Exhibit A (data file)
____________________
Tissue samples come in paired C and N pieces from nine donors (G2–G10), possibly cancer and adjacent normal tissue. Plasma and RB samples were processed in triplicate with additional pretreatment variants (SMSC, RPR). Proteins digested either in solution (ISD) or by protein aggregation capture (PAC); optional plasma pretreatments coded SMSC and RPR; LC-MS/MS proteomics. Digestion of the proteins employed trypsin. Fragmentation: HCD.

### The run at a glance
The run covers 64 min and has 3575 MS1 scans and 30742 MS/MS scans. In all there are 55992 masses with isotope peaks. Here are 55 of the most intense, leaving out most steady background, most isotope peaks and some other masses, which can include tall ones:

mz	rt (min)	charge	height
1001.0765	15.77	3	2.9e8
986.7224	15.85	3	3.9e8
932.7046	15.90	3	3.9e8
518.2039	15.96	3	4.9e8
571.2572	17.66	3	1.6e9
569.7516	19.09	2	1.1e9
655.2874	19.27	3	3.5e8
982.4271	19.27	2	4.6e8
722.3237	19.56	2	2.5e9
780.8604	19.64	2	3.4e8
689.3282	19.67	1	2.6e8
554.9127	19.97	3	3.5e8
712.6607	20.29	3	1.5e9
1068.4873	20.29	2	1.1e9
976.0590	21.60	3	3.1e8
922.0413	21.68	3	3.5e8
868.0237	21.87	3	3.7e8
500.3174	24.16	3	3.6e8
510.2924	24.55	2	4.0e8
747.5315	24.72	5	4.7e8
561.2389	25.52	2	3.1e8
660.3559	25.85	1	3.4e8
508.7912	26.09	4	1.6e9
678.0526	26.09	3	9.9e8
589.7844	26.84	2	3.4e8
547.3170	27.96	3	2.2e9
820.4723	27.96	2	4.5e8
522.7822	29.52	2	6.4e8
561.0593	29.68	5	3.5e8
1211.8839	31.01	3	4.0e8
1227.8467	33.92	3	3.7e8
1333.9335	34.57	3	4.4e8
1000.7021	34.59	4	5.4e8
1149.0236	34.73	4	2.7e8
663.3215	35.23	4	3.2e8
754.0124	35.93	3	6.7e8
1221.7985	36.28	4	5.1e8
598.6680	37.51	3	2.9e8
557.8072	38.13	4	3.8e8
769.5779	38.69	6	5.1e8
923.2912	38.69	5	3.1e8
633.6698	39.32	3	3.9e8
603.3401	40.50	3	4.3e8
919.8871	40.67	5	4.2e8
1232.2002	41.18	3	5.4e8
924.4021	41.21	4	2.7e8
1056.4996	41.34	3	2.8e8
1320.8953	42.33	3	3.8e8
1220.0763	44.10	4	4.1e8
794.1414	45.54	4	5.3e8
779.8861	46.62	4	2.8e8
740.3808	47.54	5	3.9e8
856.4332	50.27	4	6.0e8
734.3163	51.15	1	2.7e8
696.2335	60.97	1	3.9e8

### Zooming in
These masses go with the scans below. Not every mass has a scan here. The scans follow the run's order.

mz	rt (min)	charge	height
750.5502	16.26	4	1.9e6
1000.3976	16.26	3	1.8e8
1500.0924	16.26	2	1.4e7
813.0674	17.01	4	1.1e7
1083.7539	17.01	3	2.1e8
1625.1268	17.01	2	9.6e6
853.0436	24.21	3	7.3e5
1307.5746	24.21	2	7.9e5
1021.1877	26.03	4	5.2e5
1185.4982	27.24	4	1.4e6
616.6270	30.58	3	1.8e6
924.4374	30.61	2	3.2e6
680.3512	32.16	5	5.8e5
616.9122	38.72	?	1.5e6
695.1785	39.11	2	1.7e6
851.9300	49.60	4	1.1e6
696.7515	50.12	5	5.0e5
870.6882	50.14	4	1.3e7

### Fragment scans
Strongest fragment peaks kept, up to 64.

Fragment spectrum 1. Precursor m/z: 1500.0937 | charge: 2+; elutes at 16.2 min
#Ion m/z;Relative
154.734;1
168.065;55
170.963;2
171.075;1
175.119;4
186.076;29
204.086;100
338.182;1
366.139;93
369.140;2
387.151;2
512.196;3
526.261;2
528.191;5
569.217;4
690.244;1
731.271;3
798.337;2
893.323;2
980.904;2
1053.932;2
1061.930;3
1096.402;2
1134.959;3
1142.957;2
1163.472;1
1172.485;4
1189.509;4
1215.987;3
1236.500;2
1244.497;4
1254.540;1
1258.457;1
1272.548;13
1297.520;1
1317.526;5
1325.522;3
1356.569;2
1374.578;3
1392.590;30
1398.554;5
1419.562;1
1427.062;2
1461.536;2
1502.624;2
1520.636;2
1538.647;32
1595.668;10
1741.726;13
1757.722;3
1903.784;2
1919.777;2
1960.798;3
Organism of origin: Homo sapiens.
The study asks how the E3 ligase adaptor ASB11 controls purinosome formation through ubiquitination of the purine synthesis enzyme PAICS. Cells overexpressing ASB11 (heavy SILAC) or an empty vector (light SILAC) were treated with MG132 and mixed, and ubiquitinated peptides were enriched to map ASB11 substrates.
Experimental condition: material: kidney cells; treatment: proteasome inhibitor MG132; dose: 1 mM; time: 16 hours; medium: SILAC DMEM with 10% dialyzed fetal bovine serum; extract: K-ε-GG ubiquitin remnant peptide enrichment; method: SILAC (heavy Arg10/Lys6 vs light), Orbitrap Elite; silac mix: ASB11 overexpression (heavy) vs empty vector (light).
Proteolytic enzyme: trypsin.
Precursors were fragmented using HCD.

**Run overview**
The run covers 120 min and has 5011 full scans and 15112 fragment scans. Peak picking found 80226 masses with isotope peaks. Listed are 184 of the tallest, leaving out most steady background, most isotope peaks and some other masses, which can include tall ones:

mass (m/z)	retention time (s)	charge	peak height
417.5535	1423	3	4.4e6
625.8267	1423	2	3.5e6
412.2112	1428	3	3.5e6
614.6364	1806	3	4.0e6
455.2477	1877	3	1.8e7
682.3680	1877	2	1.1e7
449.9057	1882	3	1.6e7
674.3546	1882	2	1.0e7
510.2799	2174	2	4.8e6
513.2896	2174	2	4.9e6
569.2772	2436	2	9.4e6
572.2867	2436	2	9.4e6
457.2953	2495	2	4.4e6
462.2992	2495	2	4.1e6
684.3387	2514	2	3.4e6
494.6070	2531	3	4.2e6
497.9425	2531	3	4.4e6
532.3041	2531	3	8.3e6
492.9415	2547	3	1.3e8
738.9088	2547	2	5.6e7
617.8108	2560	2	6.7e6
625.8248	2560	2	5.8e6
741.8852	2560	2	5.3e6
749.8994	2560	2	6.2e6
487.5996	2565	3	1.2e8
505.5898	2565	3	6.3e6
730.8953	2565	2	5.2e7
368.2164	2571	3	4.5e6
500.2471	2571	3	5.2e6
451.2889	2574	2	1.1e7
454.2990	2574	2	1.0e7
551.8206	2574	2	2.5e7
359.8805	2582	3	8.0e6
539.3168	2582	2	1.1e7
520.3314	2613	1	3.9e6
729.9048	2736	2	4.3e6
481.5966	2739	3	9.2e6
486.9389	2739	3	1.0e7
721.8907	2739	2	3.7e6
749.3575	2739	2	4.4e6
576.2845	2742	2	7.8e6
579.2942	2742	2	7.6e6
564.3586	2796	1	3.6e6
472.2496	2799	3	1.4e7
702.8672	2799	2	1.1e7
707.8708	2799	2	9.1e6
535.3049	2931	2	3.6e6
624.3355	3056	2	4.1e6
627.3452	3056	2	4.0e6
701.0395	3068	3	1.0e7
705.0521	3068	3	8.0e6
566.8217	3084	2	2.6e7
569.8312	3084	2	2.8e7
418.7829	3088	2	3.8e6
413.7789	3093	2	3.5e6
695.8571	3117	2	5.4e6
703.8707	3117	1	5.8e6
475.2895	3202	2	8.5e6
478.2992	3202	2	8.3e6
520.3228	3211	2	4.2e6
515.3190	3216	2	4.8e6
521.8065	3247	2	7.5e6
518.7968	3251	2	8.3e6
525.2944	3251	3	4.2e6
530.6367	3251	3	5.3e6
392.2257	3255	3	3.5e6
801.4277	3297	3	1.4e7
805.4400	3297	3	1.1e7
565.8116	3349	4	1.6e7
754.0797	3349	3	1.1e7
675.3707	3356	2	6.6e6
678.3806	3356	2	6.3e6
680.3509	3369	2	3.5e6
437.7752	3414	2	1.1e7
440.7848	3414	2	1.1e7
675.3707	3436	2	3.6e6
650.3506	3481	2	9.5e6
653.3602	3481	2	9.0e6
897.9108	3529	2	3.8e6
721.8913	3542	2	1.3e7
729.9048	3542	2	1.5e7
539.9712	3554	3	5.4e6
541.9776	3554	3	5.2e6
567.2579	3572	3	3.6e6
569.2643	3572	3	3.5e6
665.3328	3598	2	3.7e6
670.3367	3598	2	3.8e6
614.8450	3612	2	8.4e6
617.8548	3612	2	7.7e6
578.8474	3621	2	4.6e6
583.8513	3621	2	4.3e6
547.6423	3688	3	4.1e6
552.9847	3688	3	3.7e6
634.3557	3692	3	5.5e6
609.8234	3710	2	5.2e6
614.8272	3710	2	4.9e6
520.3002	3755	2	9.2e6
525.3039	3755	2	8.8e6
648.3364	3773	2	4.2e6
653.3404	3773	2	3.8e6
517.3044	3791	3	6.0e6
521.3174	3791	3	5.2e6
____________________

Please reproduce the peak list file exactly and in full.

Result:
Tissue samples come in paired C and N pieces from nine donors (G2–G10), possibly cancer and adjacent normal tissue. Plasma and RB samples were processed in triplicate with additional pretreatment variants (SMSC, RPR). Proteins digested either in solution (ISD) or by protein aggregation capture (PAC); optional plasma pretreatments coded SMSC and RPR; LC-MS/MS proteomics. Digestion of the proteins employed trypsin. Fragmentation: HCD.

### The run at a glance
The run covers 64 min and has 3575 MS1 scans and 30742 MS/MS scans. In all there are 55992 masses with isotope peaks. Here are 55 of the most intense, leaving out most steady background, most isotope peaks and some other masses, which can include tall ones:

mz	rt (min)	charge	height
1001.0765	15.77	3	2.9e8
986.7224	15.85	3	3.9e8
932.7046	15.90	3	3.9e8
518.2039	15.96	3	4.9e8
571.2572	17.66	3	1.6e9
569.7516	19.09	2	1.1e9
655.2874	19.27	3	3.5e8
982.4271	19.27	2	4.6e8
722.3237	19.56	2	2.5e9
780.8604	19.64	2	3.4e8
689.3282	19.67	1	2.6e8
554.9127	19.97	3	3.5e8
712.6607	20.29	3	1.5e9
1068.4873	20.29	2	1.1e9
976.0590	21.60	3	3.1e8
922.0413	21.68	3	3.5e8
868.0237	21.87	3	3.7e8
500.3174	24.16	3	3.6e8
510.2924	24.55	2	4.0e8
747.5315	24.72	5	4.7e8
561.2389	25.52	2	3.1e8
660.3559	25.85	1	3.4e8
508.7912	26.09	4	1.6e9
678.0526	26.09	3	9.9e8
589.7844	26.84	2	3.4e8
547.3170	27.96	3	2.2e9
820.4723	27.96	2	4.5e8
522.7822	29.52	2	6.4e8
561.0593	29.68	5	3.5e8
1211.8839	31.01	3	4.0e8
1227.8467	33.92	3	3.7e8
1333.9335	34.57	3	4.4e8
1000.7021	34.59	4	5.4e8
1149.0236	34.73	4	2.7e8
663.3215	35.23	4	3.2e8
754.0124	35.93	3	6.7e8
1221.7985	36.28	4	5.1e8
598.6680	37.51	3	2.9e8
557.8072	38.13	4	3.8e8
769.5779	38.69	6	5.1e8
923.2912	38.69	5	3.1e8
633.6698	39.32	3	3.9e8
603.3401	40.50	3	4.3e8
919.8871	40.67	5	4.2e8
1232.2002	41.18	3	5.4e8
924.4021	41.21	4	2.7e8
1056.4996	41.34	3	2.8e8
1320.8953	42.33	3	3.8e8
1220.0763	44.10	4	4.1e8
794.1414	45.54	4	5.3e8
779.8861	46.62	4	2.8e8
740.3808	47.54	5	3.9e8
856.4332	50.27	4	6.0e8
734.3163	51.15	1	2.7e8
696.2335	60.97	1	3.9e8

### Zooming in
These masses go with the scans below. Not every mass has a scan here. The scans follow the run's order.

mz	rt (min)	charge	height
750.5502	16.26	4	1.9e6
1000.3976	16.26	3	1.8e8
1500.0924	16.26	2	1.4e7
813.0674	17.01	4	1.1e7
1083.7539	17.01	3	2.1e8
1625.1268	17.01	2	9.6e6
853.0436	24.21	3	7.3e5
1307.5746	24.21	2	7.9e5
1021.1877	26.03	4	5.2e5
1185.4982	27.24	4	1.4e6
616.6270	30.58	3	1.8e6
924.4374	30.61	2	3.2e6
680.3512	32.16	5	5.8e5
616.9122	38.72	?	1.5e6
695.1785	39.11	2	1.7e6
851.9300	49.60	4	1.1e6
696.7515	50.12	5	5.0e5
870.6882	50.14	4	1.3e7

### Fragment scans
Strongest fragment peaks kept, up to 64.

Fragment spectrum 1. Precursor m/z: 1500.0937 | charge: 2+; elutes at 16.2 min
#Ion m/z;Relative
154.734;1
168.065;55
170.963;2
171.075;1
175.119;4
186.076;29
204.086;100
338.182;1
366.139;93
369.140;2
387.151;2
512.196;3
526.261;2
528.191;5
569.217;4
690.244;1
731.271;3
798.337;2
893.323;2
980.904;2
1053.932;2
1061.930;3
1096.402;2
1134.959;3
1142.957;2
1163.472;1
1172.485;4
1189.509;4
1215.987;3
1236.500;2
1244.497;4
1254.540;1
1258.457;1
1272.548;13
1297.520;1
1317.526;5
1325.522;3
1356.569;2
1374.578;3
1392.590;30
1398.554;5
1419.562;1
1427.062;2
1461.536;2
1502.624;2
1520.636;2
1538.647;32
1595.668;10
1741.726;13
1757.722;3
1903.784;2
1919.777;2
1960.798;3
Organism of origin: Homo sapiens.
The study asks how the E3 ligase adaptor ASB11 controls purinosome formation through ubiquitination of the purine synthesis enzyme PAICS. Cells overexpressing ASB11 (heavy SILAC) or an empty vector (light SILAC) were treated with MG132 and mixed, and ubiquitinated peptides were enriched to map ASB11 substrates.
Experimental condition: material: kidney cells; treatment: proteasome inhibitor MG132; dose: 1 mM; time: 16 hours; medium: SILAC DMEM with 10% dialyzed fetal bovine serum; extract: K-ε-GG ubiquitin remnant peptide enrichment; method: SILAC (heavy Arg10/Lys6 vs light), Orbitrap Elite; silac mix: ASB11 overexpression (heavy) vs empty vector (light).
Proteolytic enzyme: trypsin.
Precursors were fragmented using HCD.

**Run overview**
The run covers 120 min and has 5011 full scans and 15112 fragment scans. Peak picking found 80226 masses with isotope peaks. Listed are 184 of the tallest, leaving out most steady background, most isotope peaks and some other masses, which can include tall ones:

mass (m/z)	retention time (s)	charge	peak height
417.5535	1423	3	4.4e6
625.8267	1423	2	3.5e6
412.2112	1428	3	3.5e6
614.6364	1806	3	4.0e6
455.2477	1877	3	1.8e7
682.3680	1877	2	1.1e7
449.9057	1882	3	1.6e7
674.3546	1882	2	1.0e7
510.2799	2174	2	4.8e6
513.2896	2174	2	4.9e6
569.2772	2436	2	9.4e6
572.2867	2436	2	9.4e6
457.2953	2495	2	4.4e6
462.2992	2495	2	4.1e6
684.3387	2514	2	3.4e6
494.6070	2531	3	4.2e6
497.9425	2531	3	4.4e6
532.3041	2531	3	8.3e6
492.9415	2547	3	1.3e8
738.9088	2547	2	5.6e7
617.8108	2560	2	6.7e6
625.8248	2560	2	5.8e6
741.8852	2560	2	5.3e6
749.8994	2560	2	6.2e6
487.5996	2565	3	1.2e8
505.5898	2565	3	6.3e6
730.8953	2565	2	5.2e7
368.2164	2571	3	4.5e6
500.2471	2571	3	5.2e6
451.2889	2574	2	1.1e7
454.2990	2574	2	1.0e7
551.8206	2574	2	2.5e7
359.8805	2582	3	8.0e6
539.3168	2582	2	1.1e7
520.3314	2613	1	3.9e6
729.9048	2736	2	4.3e6
481.5966	2739	3	9.2e6
486.9389	2739	3	1.0e7
721.8907	2739	2	3.7e6
749.3575	2739	2	4.4e6
576.2845	2742	2	7.8e6
579.2942	2742	2	7.6e6
564.3586	2796	1	3.6e6
472.2496	2799	3	1.4e7
702.8672	2799	2	1.1e7
707.8708	2799	2	9.1e6
535.3049	2931	2	3.6e6
624.3355	3056	2	4.1e6
627.3452	3056	2	4.0e6
701.0395	3068	3	1.0e7
705.0521	3068	3	8.0e6
566.8217	3084	2	2.6e7
569.8312	3084	2	2.8e7
418.7829	3088	2	3.8e6
413.7789	3093	2	3.5e6
695.8571	3117	2	5.4e6
703.8707	3117	1	5.8e6
475.2895	3202	2	8.5e6
478.2992	3202	2	8.3e6
520.3228	3211	2	4.2e6
515.3190	3216	2	4.8e6
521.8065	3247	2	7.5e6
518.7968	3251	2	8.3e6
525.2944	3251	3	4.2e6
530.6367	3251	3	5.3e6
392.2257	3255	3	3.5e6
801.4277	3297	3	1.4e7
805.4400	3297	3	1.1e7
565.8116	3349	4	1.6e7
754.0797	3349	3	1.1e7
675.3707	3356	2	6.6e6
678.3806	3356	2	6.3e6
680.3509	3369	2	3.5e6
437.7752	3414	2	1.1e7
440.7848	3414	2	1.1e7
675.3707	3436	2	3.6e6
650.3506	3481	2	9.5e6
653.3602	3481	2	9.0e6
897.9108	3529	2	3.8e6
721.8913	3542	2	1.3e7
729.9048	3542	2	1.5e7
539.9712	3554	3	5.4e6
541.9776	3554	3	5.2e6
567.2579	3572	3	3.6e6
569.2643	3572	3	3.5e6
665.3328	3598	2	3.7e6
670.3367	3598	2	3.8e6
614.8450	3612	2	8.4e6
617.8548	3612	2	7.7e6
578.8474	3621	2	4.6e6
583.8513	3621	2	4.3e6
547.6423	3688	3	4.1e6
552.9847	3688	3	3.7e6
634.3557	3692	3	5.5e6
609.8234	3710	2	5.2e6
614.8272	3710	2	4.9e6
520.3002	3755	2	9.2e6
525.3039	3755	2	8.8e6
648.3364	3773	2	4.2e6
653.3404	3773	2	3.8e6
517.3044	3791	3	6.0e6
521.3174	3791	3	5.2e6